I can’t wait.

Best of luck, Auntbeast, on a quick sale and a safe move.

I can’t help you with bears, other than to say if you think they are around, make lots of noise.

Seasons are great. I especially like autumn and spring. The colours in the fall, and the new life in the spring are life-affirming each and every year.

Oh yeah, and stockpile food and water. And candles, flashlights and kerosene lamps.

I hope you’ll post pics of your new home.

In addition to the good advice posted by PastAllReason, you can add a generator to the list-- if you really have strong reasons to suspect that power goes out regularly in that area. The facts (house on a mountain, snow, ice) do not mean that you’ll have power failures. I live on the island of Montreal, and I have had more power failures than a couple of my sisters who live in the middle of nowhere in the Gaspé peninsula.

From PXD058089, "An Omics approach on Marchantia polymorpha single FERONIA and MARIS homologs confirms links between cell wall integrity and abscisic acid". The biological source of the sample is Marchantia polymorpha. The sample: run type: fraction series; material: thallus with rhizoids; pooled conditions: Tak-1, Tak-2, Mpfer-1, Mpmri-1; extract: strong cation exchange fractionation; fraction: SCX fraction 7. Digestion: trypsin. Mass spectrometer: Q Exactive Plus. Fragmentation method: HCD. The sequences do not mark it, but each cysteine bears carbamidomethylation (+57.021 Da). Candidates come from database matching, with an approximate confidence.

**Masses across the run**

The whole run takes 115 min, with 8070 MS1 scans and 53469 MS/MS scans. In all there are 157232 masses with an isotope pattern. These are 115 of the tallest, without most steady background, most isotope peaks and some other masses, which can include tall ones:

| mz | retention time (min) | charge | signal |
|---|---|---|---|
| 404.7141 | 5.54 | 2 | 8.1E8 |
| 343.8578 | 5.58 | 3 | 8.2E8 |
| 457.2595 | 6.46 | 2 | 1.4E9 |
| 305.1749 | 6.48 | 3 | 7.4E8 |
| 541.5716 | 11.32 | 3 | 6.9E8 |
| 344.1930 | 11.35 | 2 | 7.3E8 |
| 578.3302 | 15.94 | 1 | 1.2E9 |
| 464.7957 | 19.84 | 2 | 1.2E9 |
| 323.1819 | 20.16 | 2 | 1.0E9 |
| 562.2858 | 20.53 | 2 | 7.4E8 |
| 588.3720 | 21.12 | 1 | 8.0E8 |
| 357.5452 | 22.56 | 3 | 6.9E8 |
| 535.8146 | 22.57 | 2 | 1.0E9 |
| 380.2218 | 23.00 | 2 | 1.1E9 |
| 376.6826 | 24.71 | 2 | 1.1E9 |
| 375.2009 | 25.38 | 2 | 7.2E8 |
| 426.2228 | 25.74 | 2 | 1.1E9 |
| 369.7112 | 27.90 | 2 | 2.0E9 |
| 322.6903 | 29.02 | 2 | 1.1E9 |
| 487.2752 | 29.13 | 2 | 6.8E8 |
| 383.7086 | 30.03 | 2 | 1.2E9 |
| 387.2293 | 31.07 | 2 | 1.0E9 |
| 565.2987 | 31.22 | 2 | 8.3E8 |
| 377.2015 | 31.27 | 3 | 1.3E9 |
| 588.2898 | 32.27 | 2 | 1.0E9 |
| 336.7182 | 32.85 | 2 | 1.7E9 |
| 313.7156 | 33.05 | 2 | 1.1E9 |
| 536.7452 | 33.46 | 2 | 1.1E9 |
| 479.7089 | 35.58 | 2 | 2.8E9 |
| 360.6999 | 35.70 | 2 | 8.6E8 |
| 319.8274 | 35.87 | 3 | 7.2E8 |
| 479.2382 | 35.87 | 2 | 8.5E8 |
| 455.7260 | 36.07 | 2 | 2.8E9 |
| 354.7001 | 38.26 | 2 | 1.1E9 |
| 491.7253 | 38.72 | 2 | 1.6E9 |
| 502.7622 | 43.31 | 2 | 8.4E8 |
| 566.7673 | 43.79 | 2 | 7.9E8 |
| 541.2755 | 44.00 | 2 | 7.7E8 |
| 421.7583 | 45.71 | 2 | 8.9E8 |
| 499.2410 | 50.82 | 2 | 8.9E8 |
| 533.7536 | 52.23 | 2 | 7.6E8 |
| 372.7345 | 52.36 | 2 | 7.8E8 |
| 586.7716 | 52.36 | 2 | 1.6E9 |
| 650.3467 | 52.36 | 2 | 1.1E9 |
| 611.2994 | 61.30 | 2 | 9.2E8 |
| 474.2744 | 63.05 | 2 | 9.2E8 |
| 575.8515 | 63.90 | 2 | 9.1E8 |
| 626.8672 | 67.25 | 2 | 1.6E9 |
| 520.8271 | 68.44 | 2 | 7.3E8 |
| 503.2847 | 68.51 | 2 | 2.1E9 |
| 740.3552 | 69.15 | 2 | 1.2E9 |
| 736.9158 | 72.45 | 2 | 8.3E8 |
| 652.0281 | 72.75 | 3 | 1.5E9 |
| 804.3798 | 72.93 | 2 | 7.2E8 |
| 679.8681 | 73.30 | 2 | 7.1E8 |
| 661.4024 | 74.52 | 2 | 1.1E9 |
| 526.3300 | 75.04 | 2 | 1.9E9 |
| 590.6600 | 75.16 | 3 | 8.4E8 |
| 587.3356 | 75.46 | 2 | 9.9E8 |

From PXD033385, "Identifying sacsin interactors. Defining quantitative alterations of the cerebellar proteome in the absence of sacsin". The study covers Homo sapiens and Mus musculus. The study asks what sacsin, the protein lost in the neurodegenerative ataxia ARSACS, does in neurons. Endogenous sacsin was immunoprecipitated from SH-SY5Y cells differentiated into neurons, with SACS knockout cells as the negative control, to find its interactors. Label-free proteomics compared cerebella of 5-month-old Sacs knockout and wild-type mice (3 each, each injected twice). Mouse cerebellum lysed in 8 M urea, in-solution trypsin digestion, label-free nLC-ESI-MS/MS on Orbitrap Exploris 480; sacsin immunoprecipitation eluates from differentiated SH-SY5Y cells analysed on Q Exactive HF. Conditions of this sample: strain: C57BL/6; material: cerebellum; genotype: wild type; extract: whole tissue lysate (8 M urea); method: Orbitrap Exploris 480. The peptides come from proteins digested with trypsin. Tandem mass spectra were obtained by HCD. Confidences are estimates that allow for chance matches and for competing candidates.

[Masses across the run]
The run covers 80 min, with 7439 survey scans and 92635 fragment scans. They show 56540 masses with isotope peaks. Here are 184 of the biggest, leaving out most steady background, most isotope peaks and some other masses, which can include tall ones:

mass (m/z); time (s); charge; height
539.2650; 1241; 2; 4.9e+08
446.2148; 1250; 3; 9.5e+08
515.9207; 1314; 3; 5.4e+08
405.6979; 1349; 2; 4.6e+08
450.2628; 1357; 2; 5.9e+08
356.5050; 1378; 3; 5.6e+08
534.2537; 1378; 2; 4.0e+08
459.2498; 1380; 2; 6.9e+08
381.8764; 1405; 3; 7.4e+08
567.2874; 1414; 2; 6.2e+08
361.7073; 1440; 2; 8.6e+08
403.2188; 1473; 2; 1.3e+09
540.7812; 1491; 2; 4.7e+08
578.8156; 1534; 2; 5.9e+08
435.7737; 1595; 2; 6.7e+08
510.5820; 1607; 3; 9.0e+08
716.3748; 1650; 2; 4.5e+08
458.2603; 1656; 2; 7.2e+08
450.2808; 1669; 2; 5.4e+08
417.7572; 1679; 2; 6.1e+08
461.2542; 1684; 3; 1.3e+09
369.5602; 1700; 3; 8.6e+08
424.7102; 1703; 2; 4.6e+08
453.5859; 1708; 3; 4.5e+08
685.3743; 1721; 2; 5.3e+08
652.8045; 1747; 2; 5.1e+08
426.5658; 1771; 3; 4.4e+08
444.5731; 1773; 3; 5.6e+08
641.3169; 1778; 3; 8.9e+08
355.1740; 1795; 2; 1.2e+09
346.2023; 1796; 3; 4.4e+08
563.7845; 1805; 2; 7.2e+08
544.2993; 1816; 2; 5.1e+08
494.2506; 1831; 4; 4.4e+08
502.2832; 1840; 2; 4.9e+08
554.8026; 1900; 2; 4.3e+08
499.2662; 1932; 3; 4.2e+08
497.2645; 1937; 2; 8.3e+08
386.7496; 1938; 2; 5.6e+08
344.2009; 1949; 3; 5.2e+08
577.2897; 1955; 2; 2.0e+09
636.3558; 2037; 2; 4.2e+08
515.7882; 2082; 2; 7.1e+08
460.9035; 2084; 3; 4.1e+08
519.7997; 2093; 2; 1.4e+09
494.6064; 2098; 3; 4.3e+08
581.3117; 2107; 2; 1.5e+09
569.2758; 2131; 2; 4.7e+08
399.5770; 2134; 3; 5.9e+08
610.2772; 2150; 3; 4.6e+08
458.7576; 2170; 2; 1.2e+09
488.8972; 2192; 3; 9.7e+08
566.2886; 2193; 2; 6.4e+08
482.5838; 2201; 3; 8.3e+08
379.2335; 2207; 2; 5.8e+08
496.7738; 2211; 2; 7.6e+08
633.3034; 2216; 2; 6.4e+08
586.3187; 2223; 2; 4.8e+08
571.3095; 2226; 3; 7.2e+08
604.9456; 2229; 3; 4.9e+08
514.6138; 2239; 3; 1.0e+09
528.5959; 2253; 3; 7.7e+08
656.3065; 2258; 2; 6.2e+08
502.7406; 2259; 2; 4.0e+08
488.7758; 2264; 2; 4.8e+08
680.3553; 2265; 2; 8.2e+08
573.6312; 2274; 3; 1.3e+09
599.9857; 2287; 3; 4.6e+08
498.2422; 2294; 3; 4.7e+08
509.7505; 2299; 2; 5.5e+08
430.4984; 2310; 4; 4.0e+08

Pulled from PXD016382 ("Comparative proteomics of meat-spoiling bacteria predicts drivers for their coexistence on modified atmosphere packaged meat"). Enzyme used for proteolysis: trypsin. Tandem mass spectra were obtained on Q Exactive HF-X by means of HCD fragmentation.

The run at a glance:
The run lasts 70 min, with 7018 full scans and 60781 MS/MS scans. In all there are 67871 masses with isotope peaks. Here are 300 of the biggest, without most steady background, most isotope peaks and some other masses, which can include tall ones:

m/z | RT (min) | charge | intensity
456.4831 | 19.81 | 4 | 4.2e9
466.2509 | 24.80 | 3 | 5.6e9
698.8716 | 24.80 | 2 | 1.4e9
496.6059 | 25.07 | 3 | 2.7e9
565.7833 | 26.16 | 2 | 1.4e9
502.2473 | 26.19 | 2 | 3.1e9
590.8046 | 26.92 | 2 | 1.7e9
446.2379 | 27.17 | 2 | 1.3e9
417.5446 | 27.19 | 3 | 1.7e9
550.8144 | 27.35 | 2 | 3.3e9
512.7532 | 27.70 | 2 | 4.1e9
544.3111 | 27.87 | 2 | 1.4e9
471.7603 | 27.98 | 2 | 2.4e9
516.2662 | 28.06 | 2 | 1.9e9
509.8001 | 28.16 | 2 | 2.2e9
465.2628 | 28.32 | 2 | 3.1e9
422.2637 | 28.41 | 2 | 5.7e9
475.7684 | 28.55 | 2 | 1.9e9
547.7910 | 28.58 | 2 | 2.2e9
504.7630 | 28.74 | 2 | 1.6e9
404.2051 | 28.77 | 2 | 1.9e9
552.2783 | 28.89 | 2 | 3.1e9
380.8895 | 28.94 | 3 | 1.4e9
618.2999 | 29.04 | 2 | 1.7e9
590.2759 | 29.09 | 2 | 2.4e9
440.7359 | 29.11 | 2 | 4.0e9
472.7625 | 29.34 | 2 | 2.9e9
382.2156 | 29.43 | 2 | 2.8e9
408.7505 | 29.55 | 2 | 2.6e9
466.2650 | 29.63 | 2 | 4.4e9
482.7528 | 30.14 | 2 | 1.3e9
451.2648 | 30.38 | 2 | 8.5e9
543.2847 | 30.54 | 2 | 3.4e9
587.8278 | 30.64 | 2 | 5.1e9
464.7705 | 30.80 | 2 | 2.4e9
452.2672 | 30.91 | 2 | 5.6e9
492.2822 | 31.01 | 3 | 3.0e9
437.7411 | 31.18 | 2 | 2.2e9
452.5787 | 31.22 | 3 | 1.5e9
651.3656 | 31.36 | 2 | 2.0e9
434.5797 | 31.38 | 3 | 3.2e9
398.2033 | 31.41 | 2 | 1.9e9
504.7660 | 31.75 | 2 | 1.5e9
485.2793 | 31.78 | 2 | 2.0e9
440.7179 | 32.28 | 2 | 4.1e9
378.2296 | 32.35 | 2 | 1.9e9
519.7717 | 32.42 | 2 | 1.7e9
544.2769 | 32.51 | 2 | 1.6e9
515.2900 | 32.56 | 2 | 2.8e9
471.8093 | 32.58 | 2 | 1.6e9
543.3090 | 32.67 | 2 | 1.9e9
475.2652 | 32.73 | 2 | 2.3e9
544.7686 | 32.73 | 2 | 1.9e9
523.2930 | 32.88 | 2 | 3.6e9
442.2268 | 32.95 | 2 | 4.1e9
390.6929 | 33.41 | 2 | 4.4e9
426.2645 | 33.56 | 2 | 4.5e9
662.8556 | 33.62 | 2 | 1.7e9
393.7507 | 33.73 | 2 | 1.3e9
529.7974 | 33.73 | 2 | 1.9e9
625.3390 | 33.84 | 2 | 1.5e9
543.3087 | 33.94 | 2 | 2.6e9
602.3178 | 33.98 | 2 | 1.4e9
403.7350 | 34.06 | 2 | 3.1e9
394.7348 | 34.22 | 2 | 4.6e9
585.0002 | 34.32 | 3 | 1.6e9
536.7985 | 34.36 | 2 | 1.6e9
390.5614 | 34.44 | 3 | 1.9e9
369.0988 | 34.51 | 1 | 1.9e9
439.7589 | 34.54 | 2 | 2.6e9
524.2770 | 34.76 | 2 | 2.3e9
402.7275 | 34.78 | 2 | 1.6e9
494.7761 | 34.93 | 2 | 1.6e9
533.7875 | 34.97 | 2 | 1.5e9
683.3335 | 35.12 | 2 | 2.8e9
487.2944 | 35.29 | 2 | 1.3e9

That sounds like a wonderful life change. Just make sure that you have internet connection so that you can keep us informed of your adventures. :slight_smile:

Wishing you the best…

Can I come too?


When you move, we demand mountain pictures!

I wish you luck and a more peaceful life than the one you’ve had lately. I just went through a huge pick-up-our-entire-lives move myself, and it’s a lot of work, but it can give you a great sense of renewal and a fresh start.

I also spent a good part of my childhood in the boonies, so here are a few tips:

  • if you have well water, make sure it’s good well water. It can be a shock transferring to that from city water. You may want to get a water cooler or something for your home. (Also, you can’t flush the toilet when the electricity is out!)

  • watch out for muddy gravel roads–they’re all slowly getting paved over, but they’re still common in lots of places. In the fall and spring, you can get really stuck in the mud–not fun. That’s why people in the country drive pickups. (not sure if you’ve ever lived in the country, but i’ll also add some suggestions for that, just in case)